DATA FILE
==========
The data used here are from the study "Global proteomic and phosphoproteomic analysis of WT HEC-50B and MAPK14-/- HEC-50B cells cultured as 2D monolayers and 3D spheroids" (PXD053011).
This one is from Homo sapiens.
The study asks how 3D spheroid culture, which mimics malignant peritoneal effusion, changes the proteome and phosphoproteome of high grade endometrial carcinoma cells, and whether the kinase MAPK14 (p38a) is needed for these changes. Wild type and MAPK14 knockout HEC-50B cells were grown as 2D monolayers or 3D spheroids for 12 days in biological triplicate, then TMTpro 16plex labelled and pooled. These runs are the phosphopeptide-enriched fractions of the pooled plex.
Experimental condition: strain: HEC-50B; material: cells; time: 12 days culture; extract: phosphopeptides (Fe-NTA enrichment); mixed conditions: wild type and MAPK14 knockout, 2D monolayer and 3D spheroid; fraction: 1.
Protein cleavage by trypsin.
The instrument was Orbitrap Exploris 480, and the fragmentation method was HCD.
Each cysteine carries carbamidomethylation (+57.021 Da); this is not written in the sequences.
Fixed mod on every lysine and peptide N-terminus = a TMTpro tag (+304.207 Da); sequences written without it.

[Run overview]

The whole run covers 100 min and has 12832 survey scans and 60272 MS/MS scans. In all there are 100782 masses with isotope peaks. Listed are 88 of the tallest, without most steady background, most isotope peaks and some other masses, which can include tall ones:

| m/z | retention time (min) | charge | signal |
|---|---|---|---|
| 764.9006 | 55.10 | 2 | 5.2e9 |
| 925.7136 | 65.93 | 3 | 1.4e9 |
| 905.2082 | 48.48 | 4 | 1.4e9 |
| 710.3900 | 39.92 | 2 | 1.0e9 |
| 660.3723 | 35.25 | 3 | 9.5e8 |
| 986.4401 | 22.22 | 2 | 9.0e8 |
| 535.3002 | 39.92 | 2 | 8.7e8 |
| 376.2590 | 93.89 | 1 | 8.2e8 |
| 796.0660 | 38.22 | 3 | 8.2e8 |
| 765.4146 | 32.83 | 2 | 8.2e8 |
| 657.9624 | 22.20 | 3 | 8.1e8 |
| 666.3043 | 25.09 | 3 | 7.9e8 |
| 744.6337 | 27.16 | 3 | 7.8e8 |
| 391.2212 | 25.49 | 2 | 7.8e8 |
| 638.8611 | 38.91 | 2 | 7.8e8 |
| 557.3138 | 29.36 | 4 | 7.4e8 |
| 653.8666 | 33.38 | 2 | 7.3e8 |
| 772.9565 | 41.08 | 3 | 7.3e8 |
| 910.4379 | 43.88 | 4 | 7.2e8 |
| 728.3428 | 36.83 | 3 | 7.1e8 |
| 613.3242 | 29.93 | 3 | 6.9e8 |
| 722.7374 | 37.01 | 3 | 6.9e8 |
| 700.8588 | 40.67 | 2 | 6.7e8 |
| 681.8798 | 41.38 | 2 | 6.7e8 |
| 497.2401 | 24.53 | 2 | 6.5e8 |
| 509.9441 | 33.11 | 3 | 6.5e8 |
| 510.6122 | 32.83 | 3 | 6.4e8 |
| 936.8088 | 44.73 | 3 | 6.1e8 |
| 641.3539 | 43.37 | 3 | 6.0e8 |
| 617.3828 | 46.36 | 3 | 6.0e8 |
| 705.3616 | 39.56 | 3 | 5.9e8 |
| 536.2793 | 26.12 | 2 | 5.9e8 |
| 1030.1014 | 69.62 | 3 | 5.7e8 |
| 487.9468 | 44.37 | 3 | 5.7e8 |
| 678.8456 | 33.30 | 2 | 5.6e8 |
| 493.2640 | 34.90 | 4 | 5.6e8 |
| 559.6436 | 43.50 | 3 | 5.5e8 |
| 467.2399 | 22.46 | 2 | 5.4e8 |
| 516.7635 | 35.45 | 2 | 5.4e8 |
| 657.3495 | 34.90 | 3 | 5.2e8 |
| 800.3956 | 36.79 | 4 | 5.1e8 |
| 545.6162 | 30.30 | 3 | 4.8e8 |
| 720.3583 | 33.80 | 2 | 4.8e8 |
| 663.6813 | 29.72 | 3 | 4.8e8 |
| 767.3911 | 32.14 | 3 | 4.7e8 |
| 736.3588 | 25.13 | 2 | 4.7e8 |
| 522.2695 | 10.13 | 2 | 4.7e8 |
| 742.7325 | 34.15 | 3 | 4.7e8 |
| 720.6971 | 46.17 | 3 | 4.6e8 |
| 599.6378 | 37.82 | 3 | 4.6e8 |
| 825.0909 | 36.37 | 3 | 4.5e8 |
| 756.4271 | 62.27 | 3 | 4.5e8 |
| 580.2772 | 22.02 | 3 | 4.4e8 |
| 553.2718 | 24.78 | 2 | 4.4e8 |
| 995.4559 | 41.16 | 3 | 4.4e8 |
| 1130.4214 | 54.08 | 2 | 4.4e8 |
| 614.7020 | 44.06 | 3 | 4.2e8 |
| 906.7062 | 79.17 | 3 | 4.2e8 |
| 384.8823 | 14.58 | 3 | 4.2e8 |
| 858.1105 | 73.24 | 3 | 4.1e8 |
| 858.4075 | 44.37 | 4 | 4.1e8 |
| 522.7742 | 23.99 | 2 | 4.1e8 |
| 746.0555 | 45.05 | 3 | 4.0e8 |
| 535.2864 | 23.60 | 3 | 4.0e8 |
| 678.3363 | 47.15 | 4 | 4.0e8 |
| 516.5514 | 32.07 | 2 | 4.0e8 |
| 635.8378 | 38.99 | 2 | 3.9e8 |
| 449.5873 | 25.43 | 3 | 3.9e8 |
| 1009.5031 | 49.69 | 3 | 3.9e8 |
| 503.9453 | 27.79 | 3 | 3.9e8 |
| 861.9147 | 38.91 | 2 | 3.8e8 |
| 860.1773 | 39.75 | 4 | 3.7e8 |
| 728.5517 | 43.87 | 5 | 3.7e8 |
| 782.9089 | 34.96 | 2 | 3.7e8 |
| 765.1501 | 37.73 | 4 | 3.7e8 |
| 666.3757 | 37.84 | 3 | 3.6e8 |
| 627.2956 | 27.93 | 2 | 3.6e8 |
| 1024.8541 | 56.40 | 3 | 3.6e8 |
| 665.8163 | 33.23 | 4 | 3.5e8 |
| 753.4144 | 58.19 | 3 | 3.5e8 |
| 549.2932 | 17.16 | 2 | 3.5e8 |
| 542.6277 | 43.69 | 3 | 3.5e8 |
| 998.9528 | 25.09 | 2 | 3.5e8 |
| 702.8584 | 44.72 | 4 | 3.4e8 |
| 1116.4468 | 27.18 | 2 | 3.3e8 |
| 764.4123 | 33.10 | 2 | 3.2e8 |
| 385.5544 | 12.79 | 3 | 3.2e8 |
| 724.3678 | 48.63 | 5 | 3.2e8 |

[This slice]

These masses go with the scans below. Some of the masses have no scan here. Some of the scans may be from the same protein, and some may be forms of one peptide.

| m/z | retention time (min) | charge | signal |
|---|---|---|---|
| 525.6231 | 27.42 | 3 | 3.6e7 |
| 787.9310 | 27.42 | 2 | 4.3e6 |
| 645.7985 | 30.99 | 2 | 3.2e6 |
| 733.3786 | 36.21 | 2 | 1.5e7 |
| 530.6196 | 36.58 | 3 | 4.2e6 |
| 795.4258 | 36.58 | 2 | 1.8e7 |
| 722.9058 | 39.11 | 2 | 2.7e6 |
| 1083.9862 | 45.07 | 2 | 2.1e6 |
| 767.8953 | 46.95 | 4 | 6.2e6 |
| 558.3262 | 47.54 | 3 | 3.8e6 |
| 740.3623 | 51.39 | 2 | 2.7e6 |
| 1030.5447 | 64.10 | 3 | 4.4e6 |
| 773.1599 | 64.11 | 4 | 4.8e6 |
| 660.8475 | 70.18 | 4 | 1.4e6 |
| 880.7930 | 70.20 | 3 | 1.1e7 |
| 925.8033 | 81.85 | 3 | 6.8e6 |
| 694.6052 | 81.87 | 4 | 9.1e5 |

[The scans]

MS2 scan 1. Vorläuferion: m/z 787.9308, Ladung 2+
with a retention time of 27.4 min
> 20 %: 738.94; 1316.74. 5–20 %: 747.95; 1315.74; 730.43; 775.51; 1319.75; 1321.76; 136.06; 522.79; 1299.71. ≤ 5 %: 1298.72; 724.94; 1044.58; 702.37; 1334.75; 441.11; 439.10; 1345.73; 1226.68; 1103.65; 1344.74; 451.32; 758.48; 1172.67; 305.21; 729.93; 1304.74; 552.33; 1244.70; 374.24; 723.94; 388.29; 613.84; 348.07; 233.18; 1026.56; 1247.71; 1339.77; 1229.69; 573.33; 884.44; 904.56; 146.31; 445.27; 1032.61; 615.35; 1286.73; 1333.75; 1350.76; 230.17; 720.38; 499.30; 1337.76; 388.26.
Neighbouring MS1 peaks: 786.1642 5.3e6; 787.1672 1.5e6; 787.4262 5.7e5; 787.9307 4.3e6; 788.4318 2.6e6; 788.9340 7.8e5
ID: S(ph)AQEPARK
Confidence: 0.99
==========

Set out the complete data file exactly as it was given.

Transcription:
The data used here are from the study "Global proteomic and phosphoproteomic analysis of WT HEC-50B and MAPK14-/- HEC-50B cells cultured as 2D monolayers and 3D spheroids" (PXD053011).
This one is from Homo sapiens.
The study asks how 3D spheroid culture, which mimics malignant peritoneal effusion, changes the proteome and phosphoproteome of high grade endometrial carcinoma cells, and whether the kinase MAPK14 (p38a) is needed for these changes. Wild type and MAPK14 knockout HEC-50B cells were grown as 2D monolayers or 3D spheroids for 12 days in biological triplicate, then TMTpro 16plex labelled and pooled. These runs are the phosphopeptide-enriched fractions of the pooled plex.
Experimental condition: strain: HEC-50B; material: cells; time: 12 days culture; extract: phosphopeptides (Fe-NTA enrichment); mixed conditions: wild type and MAPK14 knockout, 2D monolayer and 3D spheroid; fraction: 1.
Protein cleavage by trypsin.
The instrument was Orbitrap Exploris 480, and the fragmentation method was HCD.
Each cysteine carries carbamidomethylation (+57.021 Da); this is not written in the sequences.
Fixed mod on every lysine and peptide N-terminus = a TMTpro tag (+304.207 Da); sequences written without it.

[Run overview]

The whole run covers 100 min and has 12832 survey scans and 60272 MS/MS scans. In all there are 100782 masses with isotope peaks. Listed are 88 of the tallest, without most steady background, most isotope peaks and some other masses, which can include tall ones:

| m/z | retention time (min) | charge | signal |
|---|---|---|---|
| 764.9006 | 55.10 | 2 | 5.2e9 |
| 925.7136 | 65.93 | 3 | 1.4e9 |
| 905.2082 | 48.48 | 4 | 1.4e9 |
| 710.3900 | 39.92 | 2 | 1.0e9 |
| 660.3723 | 35.25 | 3 | 9.5e8 |
| 986.4401 | 22.22 | 2 | 9.0e8 |
| 535.3002 | 39.92 | 2 | 8.7e8 |
| 376.2590 | 93.89 | 1 | 8.2e8 |
| 796.0660 | 38.22 | 3 | 8.2e8 |
| 765.4146 | 32.83 | 2 | 8.2e8 |
| 657.9624 | 22.20 | 3 | 8.1e8 |
| 666.3043 | 25.09 | 3 | 7.9e8 |
| 744.6337 | 27.16 | 3 | 7.8e8 |
| 391.2212 | 25.49 | 2 | 7.8e8 |
| 638.8611 | 38.91 | 2 | 7.8e8 |
| 557.3138 | 29.36 | 4 | 7.4e8 |
| 653.8666 | 33.38 | 2 | 7.3e8 |
| 772.9565 | 41.08 | 3 | 7.3e8 |
| 910.4379 | 43.88 | 4 | 7.2e8 |
| 728.3428 | 36.83 | 3 | 7.1e8 |
| 613.3242 | 29.93 | 3 | 6.9e8 |
| 722.7374 | 37.01 | 3 | 6.9e8 |
| 700.8588 | 40.67 | 2 | 6.7e8 |
| 681.8798 | 41.38 | 2 | 6.7e8 |
| 497.2401 | 24.53 | 2 | 6.5e8 |
| 509.9441 | 33.11 | 3 | 6.5e8 |
| 510.6122 | 32.83 | 3 | 6.4e8 |
| 936.8088 | 44.73 | 3 | 6.1e8 |
| 641.3539 | 43.37 | 3 | 6.0e8 |
| 617.3828 | 46.36 | 3 | 6.0e8 |
| 705.3616 | 39.56 | 3 | 5.9e8 |
| 536.2793 | 26.12 | 2 | 5.9e8 |
| 1030.1014 | 69.62 | 3 | 5.7e8 |
| 487.9468 | 44.37 | 3 | 5.7e8 |
| 678.8456 | 33.30 | 2 | 5.6e8 |
| 493.2640 | 34.90 | 4 | 5.6e8 |
| 559.6436 | 43.50 | 3 | 5.5e8 |
| 467.2399 | 22.46 | 2 | 5.4e8 |
| 516.7635 | 35.45 | 2 | 5.4e8 |
| 657.3495 | 34.90 | 3 | 5.2e8 |
| 800.3956 | 36.79 | 4 | 5.1e8 |
| 545.6162 | 30.30 | 3 | 4.8e8 |
| 720.3583 | 33.80 | 2 | 4.8e8 |
| 663.6813 | 29.72 | 3 | 4.8e8 |
| 767.3911 | 32.14 | 3 | 4.7e8 |
| 736.3588 | 25.13 | 2 | 4.7e8 |
| 522.2695 | 10.13 | 2 | 4.7e8 |
| 742.7325 | 34.15 | 3 | 4.7e8 |
| 720.6971 | 46.17 | 3 | 4.6e8 |
| 599.6378 | 37.82 | 3 | 4.6e8 |
| 825.0909 | 36.37 | 3 | 4.5e8 |
| 756.4271 | 62.27 | 3 | 4.5e8 |
| 580.2772 | 22.02 | 3 | 4.4e8 |
| 553.2718 | 24.78 | 2 | 4.4e8 |
| 995.4559 | 41.16 | 3 | 4.4e8 |
| 1130.4214 | 54.08 | 2 | 4.4e8 |
| 614.7020 | 44.06 | 3 | 4.2e8 |
| 906.7062 | 79.17 | 3 | 4.2e8 |
| 384.8823 | 14.58 | 3 | 4.2e8 |
| 858.1105 | 73.24 | 3 | 4.1e8 |
| 858.4075 | 44.37 | 4 | 4.1e8 |
| 522.7742 | 23.99 | 2 | 4.1e8 |
| 746.0555 | 45.05 | 3 | 4.0e8 |
| 535.2864 | 23.60 | 3 | 4.0e8 |
| 678.3363 | 47.15 | 4 | 4.0e8 |
| 516.5514 | 32.07 | 2 | 4.0e8 |
| 635.8378 | 38.99 | 2 | 3.9e8 |
| 449.5873 | 25.43 | 3 | 3.9e8 |
| 1009.5031 | 49.69 | 3 | 3.9e8 |
| 503.9453 | 27.79 | 3 | 3.9e8 |
| 861.9147 | 38.91 | 2 | 3.8e8 |
| 860.1773 | 39.75 | 4 | 3.7e8 |
| 728.5517 | 43.87 | 5 | 3.7e8 |
| 782.9089 | 34.96 | 2 | 3.7e8 |
| 765.1501 | 37.73 | 4 | 3.7e8 |
| 666.3757 | 37.84 | 3 | 3.6e8 |
| 627.2956 | 27.93 | 2 | 3.6e8 |
| 1024.8541 | 56.40 | 3 | 3.6e8 |
| 665.8163 | 33.23 | 4 | 3.5e8 |
| 753.4144 | 58.19 | 3 | 3.5e8 |
| 549.2932 | 17.16 | 2 | 3.5e8 |
| 542.6277 | 43.69 | 3 | 3.5e8 |
| 998.9528 | 25.09 | 2 | 3.5e8 |
| 702.8584 | 44.72 | 4 | 3.4e8 |
| 1116.4468 | 27.18 | 2 | 3.3e8 |
| 764.4123 | 33.10 | 2 | 3.2e8 |
| 385.5544 | 12.79 | 3 | 3.2e8 |
| 724.3678 | 48.63 | 5 | 3.2e8 |

[This slice]

These masses go with the scans below. Some of the masses have no scan here. Some of the scans may be from the same protein, and some may be forms of one peptide.

| m/z | retention time (min) | charge | signal |
|---|---|---|---|
| 525.6231 | 27.42 | 3 | 3.6e7 |
| 787.9310 | 27.42 | 2 | 4.3e6 |
| 645.7985 | 30.99 | 2 | 3.2e6 |
| 733.3786 | 36.21 | 2 | 1.5e7 |
| 530.6196 | 36.58 | 3 | 4.2e6 |
| 795.4258 | 36.58 | 2 | 1.8e7 |
| 722.9058 | 39.11 | 2 | 2.7e6 |
| 1083.9862 | 45.07 | 2 | 2.1e6 |
| 767.8953 | 46.95 | 4 | 6.2e6 |
| 558.3262 | 47.54 | 3 | 3.8e6 |
| 740.3623 | 51.39 | 2 | 2.7e6 |
| 1030.5447 | 64.10 | 3 | 4.4e6 |
| 773.1599 | 64.11 | 4 | 4.8e6 |
| 660.8475 | 70.18 | 4 | 1.4e6 |
| 880.7930 | 70.20 | 3 | 1.1e7 |
| 925.8033 | 81.85 | 3 | 6.8e6 |
| 694.6052 | 81.87 | 4 | 9.1e5 |

[The scans]

MS2 scan 1. Vorläuferion: m/z 787.9308, Ladung 2+
with a retention time of 27.4 min
> 20 %: 738.94; 1316.74. 5–20 %: 747.95; 1315.74; 730.43; 775.51; 1319.75; 1321.76; 136.06; 522.79; 1299.71. ≤ 5 %: 1298.72; 724.94; 1044.58; 702.37; 1334.75; 441.11; 439.10; 1345.73; 1226.68; 1103.65; 1344.74; 451.32; 758.48; 1172.67; 305.21; 729.93; 1304.74; 552.33; 1244.70; 374.24; 723.94; 388.29; 613.84; 348.07; 233.18; 1026.56; 1247.71; 1339.77; 1229.69; 573.33; 884.44; 904.56; 146.31; 445.27; 1032.61; 615.35; 1286.73; 1333.75; 1350.76; 230.17; 720.38; 499.30; 1337.76; 388.26.
Neighbouring MS1 peaks: 786.1642 5.3e6; 787.1672 1.5e6; 787.4262 5.7e5; 787.9307 4.3e6; 788.4318 2.6e6; 788.9340 7.8e5
ID: S(ph)AQEPARK
Confidence: 0.99